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Latest Ubuntu Linux Kernel Security Updates Address 17 Vulnerabilities
Canonical has released new Linux kernel security updates that address 17 vulnerabilities affecting Ubuntu 22.10, Ubuntu 22.04 LTS, and Ubuntu 20.04 LTS systems running Linux kernel 5.19 or Linux kernel 5.15 LTS.
These updates arrived three weeks after the previous Ubuntu kernel security patches and are applicable to Ubuntu 22.10 (Kinetic Kudu) and Ubuntu 22.04 LTS (Jammy Jellyfish) systems running Linux kernel 5.19, as well as Ubuntu 22.04 LTS (Jammy Jellyfish) and Ubuntu 20.04 LTS (Focal Fossa) systems running Linux kernel 5.15 LTS.
Linux Kernel Security Updates Patch 17 Vulnerabilities
Out of the 17 vulnerabilities addressed in the latest kernel updates, 14 of them affected all Ubuntu systems mentioned earlier. The most severe among them is CVE-2022-4379, which is a use-after-free vulnerability detected in NSFD implementation. It can enable an attacker to cause a denial of service (system crash) or possibly execute arbitrary code.
Additionally, the new kernel updates address several other flaws, including CVE-2023-0461, a use-after-free vulnerability found in the Upper Level Protocol (ULP) subsystem, CVE-2023-0179, a vulnerability discovered in the netfilter subsystem, CVE-2022-3545, a use-after-free vulnerability detected in the Netronome Ethernet driver, and CVE-2022-4139, a flaw identified in the Intel i915 graphics driver. These security issues could allow a local attacker to cause a denial of service (system crash) or possibly execute arbitrary code.
Similarly, the ATMEL WILC1000 driver has been found to have four security vulnerabilities: CVE-2022-47518, CVE-2022-47519, CVE-2022-47520, and CVE-2022-47521. These flaws could result in out-of-bond write, out-of-bounds read, or heap-based buffer overflow vulnerabilities. This could lead to a system crash or allow an attacker to execute arbitrary code.
The recent Ubuntu Linux kernel security updates also address CVE-2022-3169, a security vulnerability identified in the NVMe driver, and CVE-2022-3521, a race hazard discovered in the Kernel Connection Multiplexor (KCM) socket implementation. A local attacker can use these two vulnerabilities to cause a denial of service (system crash).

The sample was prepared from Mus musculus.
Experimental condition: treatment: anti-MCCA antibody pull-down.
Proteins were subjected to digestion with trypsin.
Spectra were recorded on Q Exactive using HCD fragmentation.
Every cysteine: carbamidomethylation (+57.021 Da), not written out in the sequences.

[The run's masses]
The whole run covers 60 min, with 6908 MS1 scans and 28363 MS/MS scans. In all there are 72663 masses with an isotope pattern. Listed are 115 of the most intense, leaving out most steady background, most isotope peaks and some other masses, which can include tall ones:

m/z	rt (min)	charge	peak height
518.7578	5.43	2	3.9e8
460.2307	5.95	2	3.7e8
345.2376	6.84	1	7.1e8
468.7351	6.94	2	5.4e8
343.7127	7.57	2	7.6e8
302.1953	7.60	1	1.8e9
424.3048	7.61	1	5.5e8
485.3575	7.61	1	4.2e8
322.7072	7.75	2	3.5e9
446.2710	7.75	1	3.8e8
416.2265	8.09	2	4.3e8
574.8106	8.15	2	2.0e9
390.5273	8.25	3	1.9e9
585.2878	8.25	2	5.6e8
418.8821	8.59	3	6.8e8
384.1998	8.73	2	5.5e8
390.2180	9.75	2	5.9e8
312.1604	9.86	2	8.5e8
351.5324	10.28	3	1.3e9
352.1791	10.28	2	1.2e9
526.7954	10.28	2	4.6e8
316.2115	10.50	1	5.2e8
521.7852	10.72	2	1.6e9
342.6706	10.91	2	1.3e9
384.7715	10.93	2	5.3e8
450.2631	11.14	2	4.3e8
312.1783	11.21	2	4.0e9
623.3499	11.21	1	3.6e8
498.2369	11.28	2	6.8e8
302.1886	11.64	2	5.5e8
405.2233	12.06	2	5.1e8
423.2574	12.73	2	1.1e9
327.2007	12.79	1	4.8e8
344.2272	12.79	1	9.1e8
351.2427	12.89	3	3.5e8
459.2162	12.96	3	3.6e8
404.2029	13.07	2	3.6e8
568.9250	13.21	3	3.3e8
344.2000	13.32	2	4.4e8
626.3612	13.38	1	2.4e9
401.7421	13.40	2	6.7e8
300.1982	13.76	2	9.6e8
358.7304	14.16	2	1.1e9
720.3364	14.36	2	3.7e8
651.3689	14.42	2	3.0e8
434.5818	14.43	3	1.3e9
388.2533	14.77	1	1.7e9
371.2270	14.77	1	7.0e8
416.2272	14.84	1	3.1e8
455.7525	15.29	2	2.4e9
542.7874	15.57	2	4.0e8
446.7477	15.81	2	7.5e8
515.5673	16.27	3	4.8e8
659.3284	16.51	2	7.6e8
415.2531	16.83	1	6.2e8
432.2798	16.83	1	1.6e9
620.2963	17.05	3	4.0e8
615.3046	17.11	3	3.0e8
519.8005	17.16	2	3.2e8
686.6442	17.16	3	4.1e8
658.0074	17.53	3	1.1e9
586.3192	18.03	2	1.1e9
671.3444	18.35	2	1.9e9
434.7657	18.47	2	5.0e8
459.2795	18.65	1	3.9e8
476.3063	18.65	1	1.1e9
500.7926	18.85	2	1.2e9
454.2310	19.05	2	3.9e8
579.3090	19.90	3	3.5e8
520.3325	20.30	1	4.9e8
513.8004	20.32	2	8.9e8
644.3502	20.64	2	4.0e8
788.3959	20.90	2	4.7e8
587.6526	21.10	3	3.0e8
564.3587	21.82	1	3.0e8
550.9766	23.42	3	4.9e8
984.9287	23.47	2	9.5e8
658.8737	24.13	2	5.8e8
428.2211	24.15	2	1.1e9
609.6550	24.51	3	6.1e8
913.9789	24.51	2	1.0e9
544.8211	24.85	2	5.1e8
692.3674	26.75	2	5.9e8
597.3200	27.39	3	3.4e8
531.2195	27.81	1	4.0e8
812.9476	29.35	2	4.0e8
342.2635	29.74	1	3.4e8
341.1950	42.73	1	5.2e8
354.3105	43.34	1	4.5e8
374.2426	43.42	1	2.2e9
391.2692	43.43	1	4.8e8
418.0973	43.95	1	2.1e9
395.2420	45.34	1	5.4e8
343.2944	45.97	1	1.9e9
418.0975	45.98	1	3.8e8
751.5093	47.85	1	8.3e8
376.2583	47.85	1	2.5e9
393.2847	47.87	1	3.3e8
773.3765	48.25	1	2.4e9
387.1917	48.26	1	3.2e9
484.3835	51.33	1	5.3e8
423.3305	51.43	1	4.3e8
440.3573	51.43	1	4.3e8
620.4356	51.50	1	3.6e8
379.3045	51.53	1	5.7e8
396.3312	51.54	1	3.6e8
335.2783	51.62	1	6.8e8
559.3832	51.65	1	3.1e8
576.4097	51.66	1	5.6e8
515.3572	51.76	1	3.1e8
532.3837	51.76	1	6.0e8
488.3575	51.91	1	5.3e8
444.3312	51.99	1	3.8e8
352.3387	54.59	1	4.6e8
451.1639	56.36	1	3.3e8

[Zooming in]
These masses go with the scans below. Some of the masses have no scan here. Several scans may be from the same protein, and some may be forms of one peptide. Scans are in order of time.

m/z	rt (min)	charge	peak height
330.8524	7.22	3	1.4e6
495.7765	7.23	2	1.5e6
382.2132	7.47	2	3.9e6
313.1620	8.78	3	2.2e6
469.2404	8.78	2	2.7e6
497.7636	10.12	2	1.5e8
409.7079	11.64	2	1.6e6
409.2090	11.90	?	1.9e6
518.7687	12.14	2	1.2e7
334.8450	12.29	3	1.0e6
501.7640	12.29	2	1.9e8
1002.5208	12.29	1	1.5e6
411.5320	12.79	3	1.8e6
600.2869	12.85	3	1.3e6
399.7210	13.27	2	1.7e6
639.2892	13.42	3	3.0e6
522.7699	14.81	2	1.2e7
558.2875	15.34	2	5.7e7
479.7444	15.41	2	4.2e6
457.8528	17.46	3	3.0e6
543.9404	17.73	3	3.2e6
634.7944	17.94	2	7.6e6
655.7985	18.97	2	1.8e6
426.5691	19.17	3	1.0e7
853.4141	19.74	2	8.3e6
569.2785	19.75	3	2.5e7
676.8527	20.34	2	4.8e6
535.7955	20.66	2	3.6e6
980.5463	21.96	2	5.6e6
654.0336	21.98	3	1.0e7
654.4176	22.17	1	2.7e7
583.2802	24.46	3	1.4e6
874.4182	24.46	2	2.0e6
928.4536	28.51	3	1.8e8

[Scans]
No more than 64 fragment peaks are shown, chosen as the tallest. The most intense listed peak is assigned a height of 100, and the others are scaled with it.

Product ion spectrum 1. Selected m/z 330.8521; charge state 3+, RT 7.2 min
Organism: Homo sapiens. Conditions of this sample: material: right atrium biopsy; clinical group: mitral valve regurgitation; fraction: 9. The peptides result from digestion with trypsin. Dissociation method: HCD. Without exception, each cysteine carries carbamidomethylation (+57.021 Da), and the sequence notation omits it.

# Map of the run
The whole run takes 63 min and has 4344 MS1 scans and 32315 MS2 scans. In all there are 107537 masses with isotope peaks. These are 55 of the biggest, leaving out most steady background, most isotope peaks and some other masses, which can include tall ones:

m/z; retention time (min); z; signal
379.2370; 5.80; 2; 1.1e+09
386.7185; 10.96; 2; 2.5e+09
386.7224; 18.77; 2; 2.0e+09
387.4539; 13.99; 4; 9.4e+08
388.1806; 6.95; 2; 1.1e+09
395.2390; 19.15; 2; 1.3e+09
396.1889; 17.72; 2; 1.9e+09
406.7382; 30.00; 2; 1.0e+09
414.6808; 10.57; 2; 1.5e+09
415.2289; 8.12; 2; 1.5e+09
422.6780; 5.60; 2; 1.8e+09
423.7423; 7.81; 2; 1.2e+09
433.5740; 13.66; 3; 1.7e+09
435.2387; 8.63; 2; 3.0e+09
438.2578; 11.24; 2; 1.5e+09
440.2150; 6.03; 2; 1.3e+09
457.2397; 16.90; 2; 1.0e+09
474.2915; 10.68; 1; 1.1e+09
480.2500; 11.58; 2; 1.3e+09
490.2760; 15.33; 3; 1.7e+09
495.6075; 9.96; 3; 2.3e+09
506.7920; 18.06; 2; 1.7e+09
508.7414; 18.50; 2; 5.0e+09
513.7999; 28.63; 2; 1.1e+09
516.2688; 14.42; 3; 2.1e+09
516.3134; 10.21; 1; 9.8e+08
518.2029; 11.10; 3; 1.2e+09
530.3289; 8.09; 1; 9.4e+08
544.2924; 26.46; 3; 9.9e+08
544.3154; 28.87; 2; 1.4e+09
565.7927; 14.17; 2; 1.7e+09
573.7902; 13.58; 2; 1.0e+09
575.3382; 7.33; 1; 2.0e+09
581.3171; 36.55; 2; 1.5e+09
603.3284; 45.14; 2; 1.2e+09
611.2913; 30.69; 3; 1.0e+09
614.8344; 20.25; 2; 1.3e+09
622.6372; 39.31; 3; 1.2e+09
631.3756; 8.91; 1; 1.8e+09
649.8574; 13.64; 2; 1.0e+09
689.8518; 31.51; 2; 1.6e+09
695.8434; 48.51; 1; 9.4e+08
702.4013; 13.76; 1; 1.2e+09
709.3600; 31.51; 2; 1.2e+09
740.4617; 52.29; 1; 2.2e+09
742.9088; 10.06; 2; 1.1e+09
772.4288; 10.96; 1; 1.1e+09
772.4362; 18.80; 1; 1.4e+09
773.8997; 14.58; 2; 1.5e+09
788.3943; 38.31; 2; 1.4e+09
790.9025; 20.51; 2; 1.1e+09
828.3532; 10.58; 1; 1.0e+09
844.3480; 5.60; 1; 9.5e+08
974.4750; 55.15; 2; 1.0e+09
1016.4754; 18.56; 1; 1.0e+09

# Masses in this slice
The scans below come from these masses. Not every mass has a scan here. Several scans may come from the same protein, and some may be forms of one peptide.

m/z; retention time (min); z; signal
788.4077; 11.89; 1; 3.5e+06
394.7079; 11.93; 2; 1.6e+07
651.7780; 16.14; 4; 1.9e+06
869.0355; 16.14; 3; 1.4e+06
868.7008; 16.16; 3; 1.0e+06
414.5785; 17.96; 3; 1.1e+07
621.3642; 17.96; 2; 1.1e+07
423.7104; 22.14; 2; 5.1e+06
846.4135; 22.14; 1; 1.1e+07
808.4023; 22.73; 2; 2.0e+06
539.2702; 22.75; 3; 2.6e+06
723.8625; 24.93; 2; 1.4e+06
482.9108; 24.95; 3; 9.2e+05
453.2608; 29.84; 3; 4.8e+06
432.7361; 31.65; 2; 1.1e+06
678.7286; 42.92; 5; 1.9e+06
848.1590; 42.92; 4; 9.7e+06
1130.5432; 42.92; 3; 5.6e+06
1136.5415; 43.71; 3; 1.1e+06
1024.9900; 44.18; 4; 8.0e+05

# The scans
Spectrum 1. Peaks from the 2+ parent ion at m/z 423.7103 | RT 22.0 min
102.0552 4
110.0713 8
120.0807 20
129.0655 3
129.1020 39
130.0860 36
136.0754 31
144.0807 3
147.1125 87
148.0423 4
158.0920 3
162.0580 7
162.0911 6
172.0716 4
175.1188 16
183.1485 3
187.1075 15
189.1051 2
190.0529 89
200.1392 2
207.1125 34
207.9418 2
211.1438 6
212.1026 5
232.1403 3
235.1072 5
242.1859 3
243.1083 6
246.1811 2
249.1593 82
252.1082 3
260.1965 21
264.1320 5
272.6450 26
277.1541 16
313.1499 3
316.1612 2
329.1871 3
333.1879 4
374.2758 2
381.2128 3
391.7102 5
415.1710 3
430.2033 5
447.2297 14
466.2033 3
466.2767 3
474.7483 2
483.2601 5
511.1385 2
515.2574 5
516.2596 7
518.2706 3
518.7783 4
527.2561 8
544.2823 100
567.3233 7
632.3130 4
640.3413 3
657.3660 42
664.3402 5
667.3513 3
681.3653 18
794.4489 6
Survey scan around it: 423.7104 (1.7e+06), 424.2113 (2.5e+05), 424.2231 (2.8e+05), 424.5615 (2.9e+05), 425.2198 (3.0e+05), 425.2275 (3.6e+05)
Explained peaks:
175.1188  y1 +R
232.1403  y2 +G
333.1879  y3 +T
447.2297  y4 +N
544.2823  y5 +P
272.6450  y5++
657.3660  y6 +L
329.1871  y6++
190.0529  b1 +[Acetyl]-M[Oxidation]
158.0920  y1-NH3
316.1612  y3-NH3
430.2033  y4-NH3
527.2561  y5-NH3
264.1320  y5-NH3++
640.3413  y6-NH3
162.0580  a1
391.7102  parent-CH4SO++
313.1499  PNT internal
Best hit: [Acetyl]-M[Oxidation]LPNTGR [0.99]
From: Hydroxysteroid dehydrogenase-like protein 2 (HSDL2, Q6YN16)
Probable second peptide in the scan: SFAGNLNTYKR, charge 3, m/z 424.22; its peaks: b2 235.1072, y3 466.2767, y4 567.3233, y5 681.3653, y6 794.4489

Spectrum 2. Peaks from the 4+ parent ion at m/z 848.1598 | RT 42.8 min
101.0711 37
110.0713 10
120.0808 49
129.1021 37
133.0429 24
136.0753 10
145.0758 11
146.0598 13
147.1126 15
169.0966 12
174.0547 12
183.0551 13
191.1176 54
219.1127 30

Furthermore, two KVM vulnerabilities were detected that affected Ubuntu 22.10 and Ubuntu 22.04 LTS systems running Linux kernel 5.19. One is CVE-2022-45869, a race hazard present in the x86 KVM subsystem implementation. It can lead to a denial of service by allowing an attacker in a guest virtual machine to crash the host operating system.
While the other is CVE-2022-3344, a vulnerability found by Maxim Levitsky in the KVM nested virtualization (SVM) implementation for AMD processors. An attacker in a guest VM could cause a denial of service by crashing the host kernel.
Lastly, the latest Linux kernel updates address CVE-2022-3435, a race hazard found by Gwangun Jung in the IPv4 implementation. It could enable an attacker to cause a denial of service (system crash) or disclose sensitive information.
Canonical suggests all users update their Ubuntu systems to the latest kernel version. For updating Ubuntu, you can run the
sudo apt update && sudo apt full-upgrade command in the terminal or use the Software Updater tool. Then you will need to reboot the system after updating it to the latest kernel version.
KernelCare offers kernel security with zero reboots or zero downtime, ensuring 100% uptime of your system. It is the only solution that can live patch all popular Linux distributions. Learn more about KernelCare Enterprise.
The sources for this article include a story from 9to5linux.